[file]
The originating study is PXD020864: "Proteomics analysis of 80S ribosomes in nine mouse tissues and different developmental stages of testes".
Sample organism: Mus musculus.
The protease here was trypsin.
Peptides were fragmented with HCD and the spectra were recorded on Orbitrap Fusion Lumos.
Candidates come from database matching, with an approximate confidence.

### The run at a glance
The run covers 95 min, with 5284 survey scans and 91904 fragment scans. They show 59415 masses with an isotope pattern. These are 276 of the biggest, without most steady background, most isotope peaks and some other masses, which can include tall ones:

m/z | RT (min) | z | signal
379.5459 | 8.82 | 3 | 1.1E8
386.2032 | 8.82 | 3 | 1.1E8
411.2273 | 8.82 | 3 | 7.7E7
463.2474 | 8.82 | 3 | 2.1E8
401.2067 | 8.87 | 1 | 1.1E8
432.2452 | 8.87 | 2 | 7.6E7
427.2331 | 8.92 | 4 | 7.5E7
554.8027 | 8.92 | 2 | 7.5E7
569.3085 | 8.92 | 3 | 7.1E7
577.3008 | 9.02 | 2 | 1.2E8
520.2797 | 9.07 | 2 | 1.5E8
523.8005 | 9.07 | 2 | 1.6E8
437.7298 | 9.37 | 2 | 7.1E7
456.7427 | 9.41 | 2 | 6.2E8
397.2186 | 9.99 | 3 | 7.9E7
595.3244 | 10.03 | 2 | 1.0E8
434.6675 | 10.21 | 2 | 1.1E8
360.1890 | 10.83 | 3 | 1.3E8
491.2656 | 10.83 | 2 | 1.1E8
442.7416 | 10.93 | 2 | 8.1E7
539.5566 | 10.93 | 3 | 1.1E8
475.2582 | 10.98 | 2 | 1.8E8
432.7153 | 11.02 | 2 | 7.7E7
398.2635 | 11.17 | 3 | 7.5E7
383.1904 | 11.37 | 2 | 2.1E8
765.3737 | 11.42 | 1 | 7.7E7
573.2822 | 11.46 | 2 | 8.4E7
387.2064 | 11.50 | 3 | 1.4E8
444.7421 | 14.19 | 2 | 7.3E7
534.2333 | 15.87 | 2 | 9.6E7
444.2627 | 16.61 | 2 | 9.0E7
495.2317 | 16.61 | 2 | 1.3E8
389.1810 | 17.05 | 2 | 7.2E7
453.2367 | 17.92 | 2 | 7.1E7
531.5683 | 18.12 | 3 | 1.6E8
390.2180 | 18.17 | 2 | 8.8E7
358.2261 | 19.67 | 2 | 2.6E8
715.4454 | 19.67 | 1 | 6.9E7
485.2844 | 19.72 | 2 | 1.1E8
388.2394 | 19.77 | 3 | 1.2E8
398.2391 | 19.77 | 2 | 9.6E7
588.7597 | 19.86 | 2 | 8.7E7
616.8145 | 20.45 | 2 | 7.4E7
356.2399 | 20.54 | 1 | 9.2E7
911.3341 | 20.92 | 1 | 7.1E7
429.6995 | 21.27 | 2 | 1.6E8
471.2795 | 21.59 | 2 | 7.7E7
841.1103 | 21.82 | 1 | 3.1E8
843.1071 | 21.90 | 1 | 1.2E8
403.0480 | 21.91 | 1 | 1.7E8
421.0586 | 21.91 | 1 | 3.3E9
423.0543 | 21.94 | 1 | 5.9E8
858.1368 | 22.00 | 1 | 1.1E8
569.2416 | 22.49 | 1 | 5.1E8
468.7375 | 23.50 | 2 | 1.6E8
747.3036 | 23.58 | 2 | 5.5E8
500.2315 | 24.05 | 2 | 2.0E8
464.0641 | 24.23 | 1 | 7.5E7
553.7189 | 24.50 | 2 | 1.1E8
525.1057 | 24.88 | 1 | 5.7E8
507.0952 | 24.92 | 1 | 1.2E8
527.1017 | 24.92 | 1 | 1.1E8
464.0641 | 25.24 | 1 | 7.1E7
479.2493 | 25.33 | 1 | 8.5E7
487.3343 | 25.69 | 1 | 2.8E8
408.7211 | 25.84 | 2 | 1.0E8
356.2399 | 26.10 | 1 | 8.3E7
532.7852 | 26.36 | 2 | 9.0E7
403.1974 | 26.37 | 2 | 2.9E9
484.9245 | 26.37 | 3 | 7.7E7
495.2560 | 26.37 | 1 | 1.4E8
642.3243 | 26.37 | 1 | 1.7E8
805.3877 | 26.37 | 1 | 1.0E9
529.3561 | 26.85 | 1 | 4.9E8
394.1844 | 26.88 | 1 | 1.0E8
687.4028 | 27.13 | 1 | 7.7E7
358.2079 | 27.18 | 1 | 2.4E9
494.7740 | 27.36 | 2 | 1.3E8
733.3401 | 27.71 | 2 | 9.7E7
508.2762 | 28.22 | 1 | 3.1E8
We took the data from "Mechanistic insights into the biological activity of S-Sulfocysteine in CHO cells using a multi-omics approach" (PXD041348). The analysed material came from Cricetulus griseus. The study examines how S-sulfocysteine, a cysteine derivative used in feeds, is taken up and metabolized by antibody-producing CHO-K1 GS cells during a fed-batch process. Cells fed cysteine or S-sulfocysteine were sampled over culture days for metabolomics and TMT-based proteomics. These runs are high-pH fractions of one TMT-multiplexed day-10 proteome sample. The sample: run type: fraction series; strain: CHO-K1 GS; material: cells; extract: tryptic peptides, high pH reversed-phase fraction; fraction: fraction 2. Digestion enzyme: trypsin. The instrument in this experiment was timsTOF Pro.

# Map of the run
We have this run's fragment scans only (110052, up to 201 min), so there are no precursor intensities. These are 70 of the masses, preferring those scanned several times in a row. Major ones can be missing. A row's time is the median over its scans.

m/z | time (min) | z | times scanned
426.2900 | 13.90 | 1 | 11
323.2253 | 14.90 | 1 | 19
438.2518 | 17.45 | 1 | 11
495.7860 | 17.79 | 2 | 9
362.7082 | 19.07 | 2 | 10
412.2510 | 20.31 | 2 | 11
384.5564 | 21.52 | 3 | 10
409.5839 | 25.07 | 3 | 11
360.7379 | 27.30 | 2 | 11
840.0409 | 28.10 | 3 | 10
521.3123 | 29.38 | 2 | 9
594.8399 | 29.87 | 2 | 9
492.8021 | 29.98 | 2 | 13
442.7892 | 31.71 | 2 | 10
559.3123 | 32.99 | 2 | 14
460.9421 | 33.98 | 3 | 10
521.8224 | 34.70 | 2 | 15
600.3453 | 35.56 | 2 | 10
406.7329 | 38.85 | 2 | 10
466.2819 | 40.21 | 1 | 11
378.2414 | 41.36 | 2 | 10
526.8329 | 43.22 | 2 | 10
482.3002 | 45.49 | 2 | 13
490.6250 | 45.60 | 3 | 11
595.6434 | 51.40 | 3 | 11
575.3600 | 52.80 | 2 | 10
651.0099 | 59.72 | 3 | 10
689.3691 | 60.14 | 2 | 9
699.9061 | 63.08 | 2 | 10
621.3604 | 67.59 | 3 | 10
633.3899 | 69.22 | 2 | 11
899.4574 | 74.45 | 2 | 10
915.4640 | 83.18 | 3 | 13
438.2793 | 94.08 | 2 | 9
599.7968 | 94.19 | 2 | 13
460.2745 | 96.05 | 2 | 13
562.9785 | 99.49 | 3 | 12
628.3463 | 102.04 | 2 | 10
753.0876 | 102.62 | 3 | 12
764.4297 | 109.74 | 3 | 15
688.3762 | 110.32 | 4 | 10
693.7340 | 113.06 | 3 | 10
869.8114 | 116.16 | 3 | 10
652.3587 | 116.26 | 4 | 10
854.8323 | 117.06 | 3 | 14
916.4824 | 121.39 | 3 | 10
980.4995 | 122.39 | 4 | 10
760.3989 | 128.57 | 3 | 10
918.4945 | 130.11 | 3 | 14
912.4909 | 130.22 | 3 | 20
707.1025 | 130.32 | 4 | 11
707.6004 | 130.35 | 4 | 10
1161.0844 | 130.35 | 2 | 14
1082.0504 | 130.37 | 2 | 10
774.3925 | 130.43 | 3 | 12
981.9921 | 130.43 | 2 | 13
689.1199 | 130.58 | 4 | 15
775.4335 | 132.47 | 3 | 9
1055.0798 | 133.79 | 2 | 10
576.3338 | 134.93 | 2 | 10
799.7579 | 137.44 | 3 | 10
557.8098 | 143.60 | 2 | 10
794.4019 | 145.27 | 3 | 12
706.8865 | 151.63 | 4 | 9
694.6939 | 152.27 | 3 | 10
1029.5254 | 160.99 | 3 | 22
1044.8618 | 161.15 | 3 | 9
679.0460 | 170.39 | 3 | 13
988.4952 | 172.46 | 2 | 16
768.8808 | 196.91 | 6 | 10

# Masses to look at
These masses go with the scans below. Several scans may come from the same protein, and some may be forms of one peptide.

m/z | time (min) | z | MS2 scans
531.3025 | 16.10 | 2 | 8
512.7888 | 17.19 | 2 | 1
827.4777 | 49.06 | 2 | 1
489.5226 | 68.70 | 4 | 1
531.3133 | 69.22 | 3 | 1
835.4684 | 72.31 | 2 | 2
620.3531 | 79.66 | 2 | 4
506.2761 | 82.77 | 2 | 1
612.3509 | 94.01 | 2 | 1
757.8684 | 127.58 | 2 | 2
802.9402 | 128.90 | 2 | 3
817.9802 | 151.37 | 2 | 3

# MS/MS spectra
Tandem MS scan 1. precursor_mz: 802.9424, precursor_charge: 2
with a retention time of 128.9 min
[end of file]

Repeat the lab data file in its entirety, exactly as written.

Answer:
The originating study is PXD020864: "Proteomics analysis of 80S ribosomes in nine mouse tissues and different developmental stages of testes".
Sample organism: Mus musculus.
The protease here was trypsin.
Peptides were fragmented with HCD and the spectra were recorded on Orbitrap Fusion Lumos.
Candidates come from database matching, with an approximate confidence.

### The run at a glance
The run covers 95 min, with 5284 survey scans and 91904 fragment scans. They show 59415 masses with an isotope pattern. These are 276 of the biggest, without most steady background, most isotope peaks and some other masses, which can include tall ones:

m/z | RT (min) | z | signal
379.5459 | 8.82 | 3 | 1.1E8
386.2032 | 8.82 | 3 | 1.1E8
411.2273 | 8.82 | 3 | 7.7E7
463.2474 | 8.82 | 3 | 2.1E8
401.2067 | 8.87 | 1 | 1.1E8
432.2452 | 8.87 | 2 | 7.6E7
427.2331 | 8.92 | 4 | 7.5E7
554.8027 | 8.92 | 2 | 7.5E7
569.3085 | 8.92 | 3 | 7.1E7
577.3008 | 9.02 | 2 | 1.2E8
520.2797 | 9.07 | 2 | 1.5E8
523.8005 | 9.07 | 2 | 1.6E8
437.7298 | 9.37 | 2 | 7.1E7
456.7427 | 9.41 | 2 | 6.2E8
397.2186 | 9.99 | 3 | 7.9E7
595.3244 | 10.03 | 2 | 1.0E8
434.6675 | 10.21 | 2 | 1.1E8
360.1890 | 10.83 | 3 | 1.3E8
491.2656 | 10.83 | 2 | 1.1E8
442.7416 | 10.93 | 2 | 8.1E7
539.5566 | 10.93 | 3 | 1.1E8
475.2582 | 10.98 | 2 | 1.8E8
432.7153 | 11.02 | 2 | 7.7E7
398.2635 | 11.17 | 3 | 7.5E7
383.1904 | 11.37 | 2 | 2.1E8
765.3737 | 11.42 | 1 | 7.7E7
573.2822 | 11.46 | 2 | 8.4E7
387.2064 | 11.50 | 3 | 1.4E8
444.7421 | 14.19 | 2 | 7.3E7
534.2333 | 15.87 | 2 | 9.6E7
444.2627 | 16.61 | 2 | 9.0E7
495.2317 | 16.61 | 2 | 1.3E8
389.1810 | 17.05 | 2 | 7.2E7
453.2367 | 17.92 | 2 | 7.1E7
531.5683 | 18.12 | 3 | 1.6E8
390.2180 | 18.17 | 2 | 8.8E7
358.2261 | 19.67 | 2 | 2.6E8
715.4454 | 19.67 | 1 | 6.9E7
485.2844 | 19.72 | 2 | 1.1E8
388.2394 | 19.77 | 3 | 1.2E8
398.2391 | 19.77 | 2 | 9.6E7
588.7597 | 19.86 | 2 | 8.7E7
616.8145 | 20.45 | 2 | 7.4E7
356.2399 | 20.54 | 1 | 9.2E7
911.3341 | 20.92 | 1 | 7.1E7
429.6995 | 21.27 | 2 | 1.6E8
471.2795 | 21.59 | 2 | 7.7E7
841.1103 | 21.82 | 1 | 3.1E8
843.1071 | 21.90 | 1 | 1.2E8
403.0480 | 21.91 | 1 | 1.7E8
421.0586 | 21.91 | 1 | 3.3E9
423.0543 | 21.94 | 1 | 5.9E8
858.1368 | 22.00 | 1 | 1.1E8
569.2416 | 22.49 | 1 | 5.1E8
468.7375 | 23.50 | 2 | 1.6E8
747.3036 | 23.58 | 2 | 5.5E8
500.2315 | 24.05 | 2 | 2.0E8
464.0641 | 24.23 | 1 | 7.5E7
553.7189 | 24.50 | 2 | 1.1E8
525.1057 | 24.88 | 1 | 5.7E8
507.0952 | 24.92 | 1 | 1.2E8
527.1017 | 24.92 | 1 | 1.1E8
464.0641 | 25.24 | 1 | 7.1E7
479.2493 | 25.33 | 1 | 8.5E7
487.3343 | 25.69 | 1 | 2.8E8
408.7211 | 25.84 | 2 | 1.0E8
356.2399 | 26.10 | 1 | 8.3E7
532.7852 | 26.36 | 2 | 9.0E7
403.1974 | 26.37 | 2 | 2.9E9
484.9245 | 26.37 | 3 | 7.7E7
495.2560 | 26.37 | 1 | 1.4E8
642.3243 | 26.37 | 1 | 1.7E8
805.3877 | 26.37 | 1 | 1.0E9
529.3561 | 26.85 | 1 | 4.9E8
394.1844 | 26.88 | 1 | 1.0E8
687.4028 | 27.13 | 1 | 7.7E7
358.2079 | 27.18 | 1 | 2.4E9
494.7740 | 27.36 | 2 | 1.3E8
733.3401 | 27.71 | 2 | 9.7E7
508.2762 | 28.22 | 1 | 3.1E8
We took the data from "Mechanistic insights into the biological activity of S-Sulfocysteine in CHO cells using a multi-omics approach" (PXD041348). The analysed material came from Cricetulus griseus. The study examines how S-sulfocysteine, a cysteine derivative used in feeds, is taken up and metabolized by antibody-producing CHO-K1 GS cells during a fed-batch process. Cells fed cysteine or S-sulfocysteine were sampled over culture days for metabolomics and TMT-based proteomics. These runs are high-pH fractions of one TMT-multiplexed day-10 proteome sample. The sample: run type: fraction series; strain: CHO-K1 GS; material: cells; extract: tryptic peptides, high pH reversed-phase fraction; fraction: fraction 2. Digestion enzyme: trypsin. The instrument in this experiment was timsTOF Pro.

# Map of the run
We have this run's fragment scans only (110052, up to 201 min), so there are no precursor intensities. These are 70 of the masses, preferring those scanned several times in a row. Major ones can be missing. A row's time is the median over its scans.

m/z | time (min) | z | times scanned
426.2900 | 13.90 | 1 | 11
323.2253 | 14.90 | 1 | 19
438.2518 | 17.45 | 1 | 11
495.7860 | 17.79 | 2 | 9
362.7082 | 19.07 | 2 | 10
412.2510 | 20.31 | 2 | 11
384.5564 | 21.52 | 3 | 10
409.5839 | 25.07 | 3 | 11
360.7379 | 27.30 | 2 | 11
840.0409 | 28.10 | 3 | 10
521.3123 | 29.38 | 2 | 9
594.8399 | 29.87 | 2 | 9
492.8021 | 29.98 | 2 | 13
442.7892 | 31.71 | 2 | 10
559.3123 | 32.99 | 2 | 14
460.9421 | 33.98 | 3 | 10
521.8224 | 34.70 | 2 | 15
600.3453 | 35.56 | 2 | 10
406.7329 | 38.85 | 2 | 10
466.2819 | 40.21 | 1 | 11
378.2414 | 41.36 | 2 | 10
526.8329 | 43.22 | 2 | 10
482.3002 | 45.49 | 2 | 13
490.6250 | 45.60 | 3 | 11
595.6434 | 51.40 | 3 | 11
575.3600 | 52.80 | 2 | 10
651.0099 | 59.72 | 3 | 10
689.3691 | 60.14 | 2 | 9
699.9061 | 63.08 | 2 | 10
621.3604 | 67.59 | 3 | 10
633.3899 | 69.22 | 2 | 11
899.4574 | 74.45 | 2 | 10
915.4640 | 83.18 | 3 | 13
438.2793 | 94.08 | 2 | 9
599.7968 | 94.19 | 2 | 13
460.2745 | 96.05 | 2 | 13
562.9785 | 99.49 | 3 | 12
628.3463 | 102.04 | 2 | 10
753.0876 | 102.62 | 3 | 12
764.4297 | 109.74 | 3 | 15
688.3762 | 110.32 | 4 | 10
693.7340 | 113.06 | 3 | 10
869.8114 | 116.16 | 3 | 10
652.3587 | 116.26 | 4 | 10
854.8323 | 117.06 | 3 | 14
916.4824 | 121.39 | 3 | 10
980.4995 | 122.39 | 4 | 10
760.3989 | 128.57 | 3 | 10
918.4945 | 130.11 | 3 | 14
912.4909 | 130.22 | 3 | 20
707.1025 | 130.32 | 4 | 11
707.6004 | 130.35 | 4 | 10
1161.0844 | 130.35 | 2 | 14
1082.0504 | 130.37 | 2 | 10
774.3925 | 130.43 | 3 | 12
981.9921 | 130.43 | 2 | 13
689.1199 | 130.58 | 4 | 15
775.4335 | 132.47 | 3 | 9
1055.0798 | 133.79 | 2 | 10
576.3338 | 134.93 | 2 | 10
799.7579 | 137.44 | 3 | 10
557.8098 | 143.60 | 2 | 10
794.4019 | 145.27 | 3 | 12
706.8865 | 151.63 | 4 | 9
694.6939 | 152.27 | 3 | 10
1029.5254 | 160.99 | 3 | 22
1044.8618 | 161.15 | 3 | 9
679.0460 | 170.39 | 3 | 13
988.4952 | 172.46 | 2 | 16
768.8808 | 196.91 | 6 | 10

# Masses to look at
These masses go with the scans below. Several scans may come from the same protein, and some may be forms of one peptide.

m/z | time (min) | z | MS2 scans
531.3025 | 16.10 | 2 | 8
512.7888 | 17.19 | 2 | 1
827.4777 | 49.06 | 2 | 1
489.5226 | 68.70 | 4 | 1
531.3133 | 69.22 | 3 | 1
835.4684 | 72.31 | 2 | 2
620.3531 | 79.66 | 2 | 4
506.2761 | 82.77 | 2 | 1
612.3509 | 94.01 | 2 | 1
757.8684 | 127.58 | 2 | 2
802.9402 | 128.90 | 2 | 3
817.9802 | 151.37 | 2 | 3

# MS/MS spectra
Tandem MS scan 1. precursor_mz: 802.9424, precursor_charge: 2
with a retention time of 128.9 min